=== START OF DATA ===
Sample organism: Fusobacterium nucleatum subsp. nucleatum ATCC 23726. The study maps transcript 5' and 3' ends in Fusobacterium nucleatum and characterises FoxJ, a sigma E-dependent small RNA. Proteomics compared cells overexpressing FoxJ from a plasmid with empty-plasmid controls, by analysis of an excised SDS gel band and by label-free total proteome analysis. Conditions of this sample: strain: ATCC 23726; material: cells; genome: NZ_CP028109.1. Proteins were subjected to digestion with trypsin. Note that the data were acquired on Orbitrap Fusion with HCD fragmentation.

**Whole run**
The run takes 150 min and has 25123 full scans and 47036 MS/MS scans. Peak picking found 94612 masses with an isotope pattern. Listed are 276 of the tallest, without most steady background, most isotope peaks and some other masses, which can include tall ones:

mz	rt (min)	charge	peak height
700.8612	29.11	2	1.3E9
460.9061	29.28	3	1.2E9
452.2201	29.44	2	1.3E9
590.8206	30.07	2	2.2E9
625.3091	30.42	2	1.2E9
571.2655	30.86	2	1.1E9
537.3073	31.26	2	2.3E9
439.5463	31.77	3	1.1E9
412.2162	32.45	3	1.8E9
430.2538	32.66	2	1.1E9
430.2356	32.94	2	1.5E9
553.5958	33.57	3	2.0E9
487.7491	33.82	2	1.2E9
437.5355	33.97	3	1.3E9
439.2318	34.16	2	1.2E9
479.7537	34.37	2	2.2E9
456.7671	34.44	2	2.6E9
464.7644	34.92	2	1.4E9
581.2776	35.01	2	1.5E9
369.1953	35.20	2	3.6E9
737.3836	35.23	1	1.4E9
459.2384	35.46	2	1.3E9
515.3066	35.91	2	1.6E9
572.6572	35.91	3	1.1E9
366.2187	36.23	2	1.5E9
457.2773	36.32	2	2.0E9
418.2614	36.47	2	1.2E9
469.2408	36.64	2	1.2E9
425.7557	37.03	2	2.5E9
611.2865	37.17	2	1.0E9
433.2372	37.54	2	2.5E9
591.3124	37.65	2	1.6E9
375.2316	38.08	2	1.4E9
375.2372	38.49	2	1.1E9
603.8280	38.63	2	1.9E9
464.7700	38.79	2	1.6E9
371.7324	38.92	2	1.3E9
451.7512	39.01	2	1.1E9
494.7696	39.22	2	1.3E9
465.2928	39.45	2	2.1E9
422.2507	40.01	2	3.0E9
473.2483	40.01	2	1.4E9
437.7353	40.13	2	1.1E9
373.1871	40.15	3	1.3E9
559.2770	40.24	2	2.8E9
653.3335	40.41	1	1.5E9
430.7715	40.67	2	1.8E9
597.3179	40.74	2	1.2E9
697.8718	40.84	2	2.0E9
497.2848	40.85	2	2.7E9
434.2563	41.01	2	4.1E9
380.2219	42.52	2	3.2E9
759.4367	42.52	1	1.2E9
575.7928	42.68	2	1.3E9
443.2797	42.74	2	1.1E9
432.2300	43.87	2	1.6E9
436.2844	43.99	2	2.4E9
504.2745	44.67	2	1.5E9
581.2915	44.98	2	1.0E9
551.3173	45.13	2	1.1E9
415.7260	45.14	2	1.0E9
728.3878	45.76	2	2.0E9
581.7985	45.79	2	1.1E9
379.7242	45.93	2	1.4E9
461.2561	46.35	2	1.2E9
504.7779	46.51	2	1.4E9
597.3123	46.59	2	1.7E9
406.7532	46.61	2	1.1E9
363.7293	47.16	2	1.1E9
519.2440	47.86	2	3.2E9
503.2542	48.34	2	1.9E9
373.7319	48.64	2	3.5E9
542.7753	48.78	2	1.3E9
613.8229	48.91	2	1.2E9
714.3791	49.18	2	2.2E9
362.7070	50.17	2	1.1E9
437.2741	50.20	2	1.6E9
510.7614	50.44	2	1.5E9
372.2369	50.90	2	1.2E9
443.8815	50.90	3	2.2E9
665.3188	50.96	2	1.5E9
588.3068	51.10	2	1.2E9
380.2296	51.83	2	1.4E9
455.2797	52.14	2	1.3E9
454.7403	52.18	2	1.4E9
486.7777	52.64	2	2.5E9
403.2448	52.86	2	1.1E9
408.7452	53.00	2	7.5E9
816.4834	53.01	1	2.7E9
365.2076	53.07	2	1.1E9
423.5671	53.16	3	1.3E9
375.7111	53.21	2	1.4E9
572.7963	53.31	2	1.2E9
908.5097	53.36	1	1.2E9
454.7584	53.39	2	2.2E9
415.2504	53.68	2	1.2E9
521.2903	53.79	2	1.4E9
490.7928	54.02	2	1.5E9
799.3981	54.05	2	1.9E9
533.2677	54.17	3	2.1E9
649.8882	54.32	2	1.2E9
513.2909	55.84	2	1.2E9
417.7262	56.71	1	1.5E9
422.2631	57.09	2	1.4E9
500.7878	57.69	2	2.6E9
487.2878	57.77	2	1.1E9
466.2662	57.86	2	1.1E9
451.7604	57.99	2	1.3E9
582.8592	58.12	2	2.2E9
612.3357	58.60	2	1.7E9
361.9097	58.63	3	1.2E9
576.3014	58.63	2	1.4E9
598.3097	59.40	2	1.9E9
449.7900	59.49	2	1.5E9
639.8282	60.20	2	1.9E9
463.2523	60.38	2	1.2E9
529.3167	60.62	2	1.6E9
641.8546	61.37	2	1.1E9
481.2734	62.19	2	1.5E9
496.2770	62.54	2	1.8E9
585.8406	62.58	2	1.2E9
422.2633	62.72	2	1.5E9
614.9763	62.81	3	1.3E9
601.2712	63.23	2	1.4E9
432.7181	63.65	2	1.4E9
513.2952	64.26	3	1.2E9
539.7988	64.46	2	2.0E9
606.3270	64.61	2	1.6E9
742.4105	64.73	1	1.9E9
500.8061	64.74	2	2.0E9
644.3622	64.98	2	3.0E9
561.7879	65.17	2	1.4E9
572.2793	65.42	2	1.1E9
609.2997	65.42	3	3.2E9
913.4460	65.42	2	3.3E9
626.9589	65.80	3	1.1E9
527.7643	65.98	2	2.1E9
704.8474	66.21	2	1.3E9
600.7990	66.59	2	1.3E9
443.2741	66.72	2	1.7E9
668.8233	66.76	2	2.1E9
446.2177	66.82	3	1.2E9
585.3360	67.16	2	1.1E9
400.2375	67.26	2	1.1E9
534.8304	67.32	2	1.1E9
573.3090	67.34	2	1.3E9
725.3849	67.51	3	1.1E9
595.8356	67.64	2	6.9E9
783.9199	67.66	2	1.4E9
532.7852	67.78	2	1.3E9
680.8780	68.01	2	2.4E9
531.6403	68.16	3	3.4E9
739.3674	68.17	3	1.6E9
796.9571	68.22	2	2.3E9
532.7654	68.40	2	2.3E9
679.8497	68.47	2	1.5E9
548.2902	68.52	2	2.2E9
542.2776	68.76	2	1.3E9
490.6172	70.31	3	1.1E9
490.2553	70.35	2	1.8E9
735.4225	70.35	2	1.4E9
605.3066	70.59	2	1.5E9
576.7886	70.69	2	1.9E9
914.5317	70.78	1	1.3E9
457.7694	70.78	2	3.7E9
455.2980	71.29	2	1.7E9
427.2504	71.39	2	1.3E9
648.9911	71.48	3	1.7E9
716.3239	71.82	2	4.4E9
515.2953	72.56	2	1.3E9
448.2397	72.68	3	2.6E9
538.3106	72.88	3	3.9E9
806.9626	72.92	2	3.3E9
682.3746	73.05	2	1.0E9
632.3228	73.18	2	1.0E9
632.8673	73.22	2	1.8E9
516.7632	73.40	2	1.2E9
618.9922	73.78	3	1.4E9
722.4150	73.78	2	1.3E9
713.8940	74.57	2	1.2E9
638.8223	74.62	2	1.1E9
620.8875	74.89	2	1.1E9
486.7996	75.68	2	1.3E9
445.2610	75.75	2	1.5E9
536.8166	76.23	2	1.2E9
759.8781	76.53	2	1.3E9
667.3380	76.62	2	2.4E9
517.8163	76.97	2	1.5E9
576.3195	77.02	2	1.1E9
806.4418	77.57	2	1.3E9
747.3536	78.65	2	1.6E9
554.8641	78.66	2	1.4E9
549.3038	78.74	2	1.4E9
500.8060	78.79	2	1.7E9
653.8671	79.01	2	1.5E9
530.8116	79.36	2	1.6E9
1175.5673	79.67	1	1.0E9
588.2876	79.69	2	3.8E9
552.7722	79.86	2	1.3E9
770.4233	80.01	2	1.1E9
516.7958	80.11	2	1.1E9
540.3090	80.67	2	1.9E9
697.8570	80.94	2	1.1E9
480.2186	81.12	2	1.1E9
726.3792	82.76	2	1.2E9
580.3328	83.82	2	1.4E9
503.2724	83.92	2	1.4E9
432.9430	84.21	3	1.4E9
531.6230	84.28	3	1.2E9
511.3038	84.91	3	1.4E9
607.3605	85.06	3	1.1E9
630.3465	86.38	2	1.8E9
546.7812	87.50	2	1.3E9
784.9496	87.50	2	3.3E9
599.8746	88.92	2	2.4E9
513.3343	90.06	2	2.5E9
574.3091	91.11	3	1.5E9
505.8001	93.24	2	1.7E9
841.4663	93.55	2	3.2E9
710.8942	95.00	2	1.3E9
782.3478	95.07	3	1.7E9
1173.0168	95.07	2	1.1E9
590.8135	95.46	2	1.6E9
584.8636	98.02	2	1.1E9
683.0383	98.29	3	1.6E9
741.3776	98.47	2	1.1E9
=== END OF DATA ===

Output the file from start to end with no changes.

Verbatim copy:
Sample organism: Fusobacterium nucleatum subsp. nucleatum ATCC 23726. The study maps transcript 5' and 3' ends in Fusobacterium nucleatum and characterises FoxJ, a sigma E-dependent small RNA. Proteomics compared cells overexpressing FoxJ from a plasmid with empty-plasmid controls, by analysis of an excised SDS gel band and by label-free total proteome analysis. Conditions of this sample: strain: ATCC 23726; material: cells; genome: NZ_CP028109.1. Proteins were subjected to digestion with trypsin. Note that the data were acquired on Orbitrap Fusion with HCD fragmentation.

**Whole run**
The run takes 150 min and has 25123 full scans and 47036 MS/MS scans. Peak picking found 94612 masses with an isotope pattern. Listed are 276 of the tallest, without most steady background, most isotope peaks and some other masses, which can include tall ones:

mz	rt (min)	charge	peak height
700.8612	29.11	2	1.3E9
460.9061	29.28	3	1.2E9
452.2201	29.44	2	1.3E9
590.8206	30.07	2	2.2E9
625.3091	30.42	2	1.2E9
571.2655	30.86	2	1.1E9
537.3073	31.26	2	2.3E9
439.5463	31.77	3	1.1E9
412.2162	32.45	3	1.8E9
430.2538	32.66	2	1.1E9
430.2356	32.94	2	1.5E9
553.5958	33.57	3	2.0E9
487.7491	33.82	2	1.2E9
437.5355	33.97	3	1.3E9
439.2318	34.16	2	1.2E9
479.7537	34.37	2	2.2E9
456.7671	34.44	2	2.6E9
464.7644	34.92	2	1.4E9
581.2776	35.01	2	1.5E9
369.1953	35.20	2	3.6E9
737.3836	35.23	1	1.4E9
459.2384	35.46	2	1.3E9
515.3066	35.91	2	1.6E9
572.6572	35.91	3	1.1E9
366.2187	36.23	2	1.5E9
457.2773	36.32	2	2.0E9
418.2614	36.47	2	1.2E9
469.2408	36.64	2	1.2E9
425.7557	37.03	2	2.5E9
611.2865	37.17	2	1.0E9
433.2372	37.54	2	2.5E9
591.3124	37.65	2	1.6E9
375.2316	38.08	2	1.4E9
375.2372	38.49	2	1.1E9
603.8280	38.63	2	1.9E9
464.7700	38.79	2	1.6E9
371.7324	38.92	2	1.3E9
451.7512	39.01	2	1.1E9
494.7696	39.22	2	1.3E9
465.2928	39.45	2	2.1E9
422.2507	40.01	2	3.0E9
473.2483	40.01	2	1.4E9
437.7353	40.13	2	1.1E9
373.1871	40.15	3	1.3E9
559.2770	40.24	2	2.8E9
653.3335	40.41	1	1.5E9
430.7715	40.67	2	1.8E9
597.3179	40.74	2	1.2E9
697.8718	40.84	2	2.0E9
497.2848	40.85	2	2.7E9
434.2563	41.01	2	4.1E9
380.2219	42.52	2	3.2E9
759.4367	42.52	1	1.2E9
575.7928	42.68	2	1.3E9
443.2797	42.74	2	1.1E9
432.2300	43.87	2	1.6E9
436.2844	43.99	2	2.4E9
504.2745	44.67	2	1.5E9
581.2915	44.98	2	1.0E9
551.3173	45.13	2	1.1E9
415.7260	45.14	2	1.0E9
728.3878	45.76	2	2.0E9
581.7985	45.79	2	1.1E9
379.7242	45.93	2	1.4E9
461.2561	46.35	2	1.2E9
504.7779	46.51	2	1.4E9
597.3123	46.59	2	1.7E9
406.7532	46.61	2	1.1E9
363.7293	47.16	2	1.1E9
519.2440	47.86	2	3.2E9
503.2542	48.34	2	1.9E9
373.7319	48.64	2	3.5E9
542.7753	48.78	2	1.3E9
613.8229	48.91	2	1.2E9
714.3791	49.18	2	2.2E9
362.7070	50.17	2	1.1E9
437.2741	50.20	2	1.6E9
510.7614	50.44	2	1.5E9
372.2369	50.90	2	1.2E9
443.8815	50.90	3	2.2E9
665.3188	50.96	2	1.5E9
588.3068	51.10	2	1.2E9
380.2296	51.83	2	1.4E9
455.2797	52.14	2	1.3E9
454.7403	52.18	2	1.4E9
486.7777	52.64	2	2.5E9
403.2448	52.86	2	1.1E9
408.7452	53.00	2	7.5E9
816.4834	53.01	1	2.7E9
365.2076	53.07	2	1.1E9
423.5671	53.16	3	1.3E9
375.7111	53.21	2	1.4E9
572.7963	53.31	2	1.2E9
908.5097	53.36	1	1.2E9
454.7584	53.39	2	2.2E9
415.2504	53.68	2	1.2E9
521.2903	53.79	2	1.4E9
490.7928	54.02	2	1.5E9
799.3981	54.05	2	1.9E9
533.2677	54.17	3	2.1E9
649.8882	54.32	2	1.2E9
513.2909	55.84	2	1.2E9
417.7262	56.71	1	1.5E9
422.2631	57.09	2	1.4E9
500.7878	57.69	2	2.6E9
487.2878	57.77	2	1.1E9
466.2662	57.86	2	1.1E9
451.7604	57.99	2	1.3E9
582.8592	58.12	2	2.2E9
612.3357	58.60	2	1.7E9
361.9097	58.63	3	1.2E9
576.3014	58.63	2	1.4E9
598.3097	59.40	2	1.9E9
449.7900	59.49	2	1.5E9
639.8282	60.20	2	1.9E9
463.2523	60.38	2	1.2E9
529.3167	60.62	2	1.6E9
641.8546	61.37	2	1.1E9
481.2734	62.19	2	1.5E9
496.2770	62.54	2	1.8E9
585.8406	62.58	2	1.2E9
422.2633	62.72	2	1.5E9
614.9763	62.81	3	1.3E9
601.2712	63.23	2	1.4E9
432.7181	63.65	2	1.4E9
513.2952	64.26	3	1.2E9
539.7988	64.46	2	2.0E9
606.3270	64.61	2	1.6E9
742.4105	64.73	1	1.9E9
500.8061	64.74	2	2.0E9
644.3622	64.98	2	3.0E9
561.7879	65.17	2	1.4E9
572.2793	65.42	2	1.1E9
609.2997	65.42	3	3.2E9
913.4460	65.42	2	3.3E9
626.9589	65.80	3	1.1E9
527.7643	65.98	2	2.1E9
704.8474	66.21	2	1.3E9
600.7990	66.59	2	1.3E9
443.2741	66.72	2	1.7E9
668.8233	66.76	2	2.1E9
446.2177	66.82	3	1.2E9
585.3360	67.16	2	1.1E9
400.2375	67.26	2	1.1E9
534.8304	67.32	2	1.1E9
573.3090	67.34	2	1.3E9
725.3849	67.51	3	1.1E9
595.8356	67.64	2	6.9E9
783.9199	67.66	2	1.4E9
532.7852	67.78	2	1.3E9
680.8780	68.01	2	2.4E9
531.6403	68.16	3	3.4E9
739.3674	68.17	3	1.6E9
796.9571	68.22	2	2.3E9
532.7654	68.40	2	2.3E9
679.8497	68.47	2	1.5E9
548.2902	68.52	2	2.2E9
542.2776	68.76	2	1.3E9
490.6172	70.31	3	1.1E9
490.2553	70.35	2	1.8E9
735.4225	70.35	2	1.4E9
605.3066	70.59	2	1.5E9
576.7886	70.69	2	1.9E9
914.5317	70.78	1	1.3E9
457.7694	70.78	2	3.7E9
455.2980	71.29	2	1.7E9
427.2504	71.39	2	1.3E9
648.9911	71.48	3	1.7E9
716.3239	71.82	2	4.4E9
515.2953	72.56	2	1.3E9
448.2397	72.68	3	2.6E9
538.3106	72.88	3	3.9E9
806.9626	72.92	2	3.3E9
682.3746	73.05	2	1.0E9
632.3228	73.18	2	1.0E9
632.8673	73.22	2	1.8E9
516.7632	73.40	2	1.2E9
618.9922	73.78	3	1.4E9
722.4150	73.78	2	1.3E9
713.8940	74.57	2	1.2E9
638.8223	74.62	2	1.1E9
620.8875	74.89	2	1.1E9
486.7996	75.68	2	1.3E9
445.2610	75.75	2	1.5E9
536.8166	76.23	2	1.2E9
759.8781	76.53	2	1.3E9
667.3380	76.62	2	2.4E9
517.8163	76.97	2	1.5E9
576.3195	77.02	2	1.1E9
806.4418	77.57	2	1.3E9
747.3536	78.65	2	1.6E9
554.8641	78.66	2	1.4E9
549.3038	78.74	2	1.4E9
500.8060	78.79	2	1.7E9
653.8671	79.01	2	1.5E9
530.8116	79.36	2	1.6E9
1175.5673	79.67	1	1.0E9
588.2876	79.69	2	3.8E9
552.7722	79.86	2	1.3E9
770.4233	80.01	2	1.1E9
516.7958	80.11	2	1.1E9
540.3090	80.67	2	1.9E9
697.8570	80.94	2	1.1E9
480.2186	81.12	2	1.1E9
726.3792	82.76	2	1.2E9
580.3328	83.82	2	1.4E9
503.2724	83.92	2	1.4E9
432.9430	84.21	3	1.4E9
531.6230	84.28	3	1.2E9
511.3038	84.91	3	1.4E9
607.3605	85.06	3	1.1E9
630.3465	86.38	2	1.8E9
546.7812	87.50	2	1.3E9
784.9496	87.50	2	3.3E9
599.8746	88.92	2	2.4E9
513.3343	90.06	2	2.5E9
574.3091	91.11	3	1.5E9
505.8001	93.24	2	1.7E9
841.4663	93.55	2	3.2E9
710.8942	95.00	2	1.3E9
782.3478	95.07	3	1.7E9
1173.0168	95.07	2	1.1E9
590.8135	95.46	2	1.6E9
584.8636	98.02	2	1.1E9
683.0383	98.29	3	1.6E9
741.3776	98.47	2	1.1E9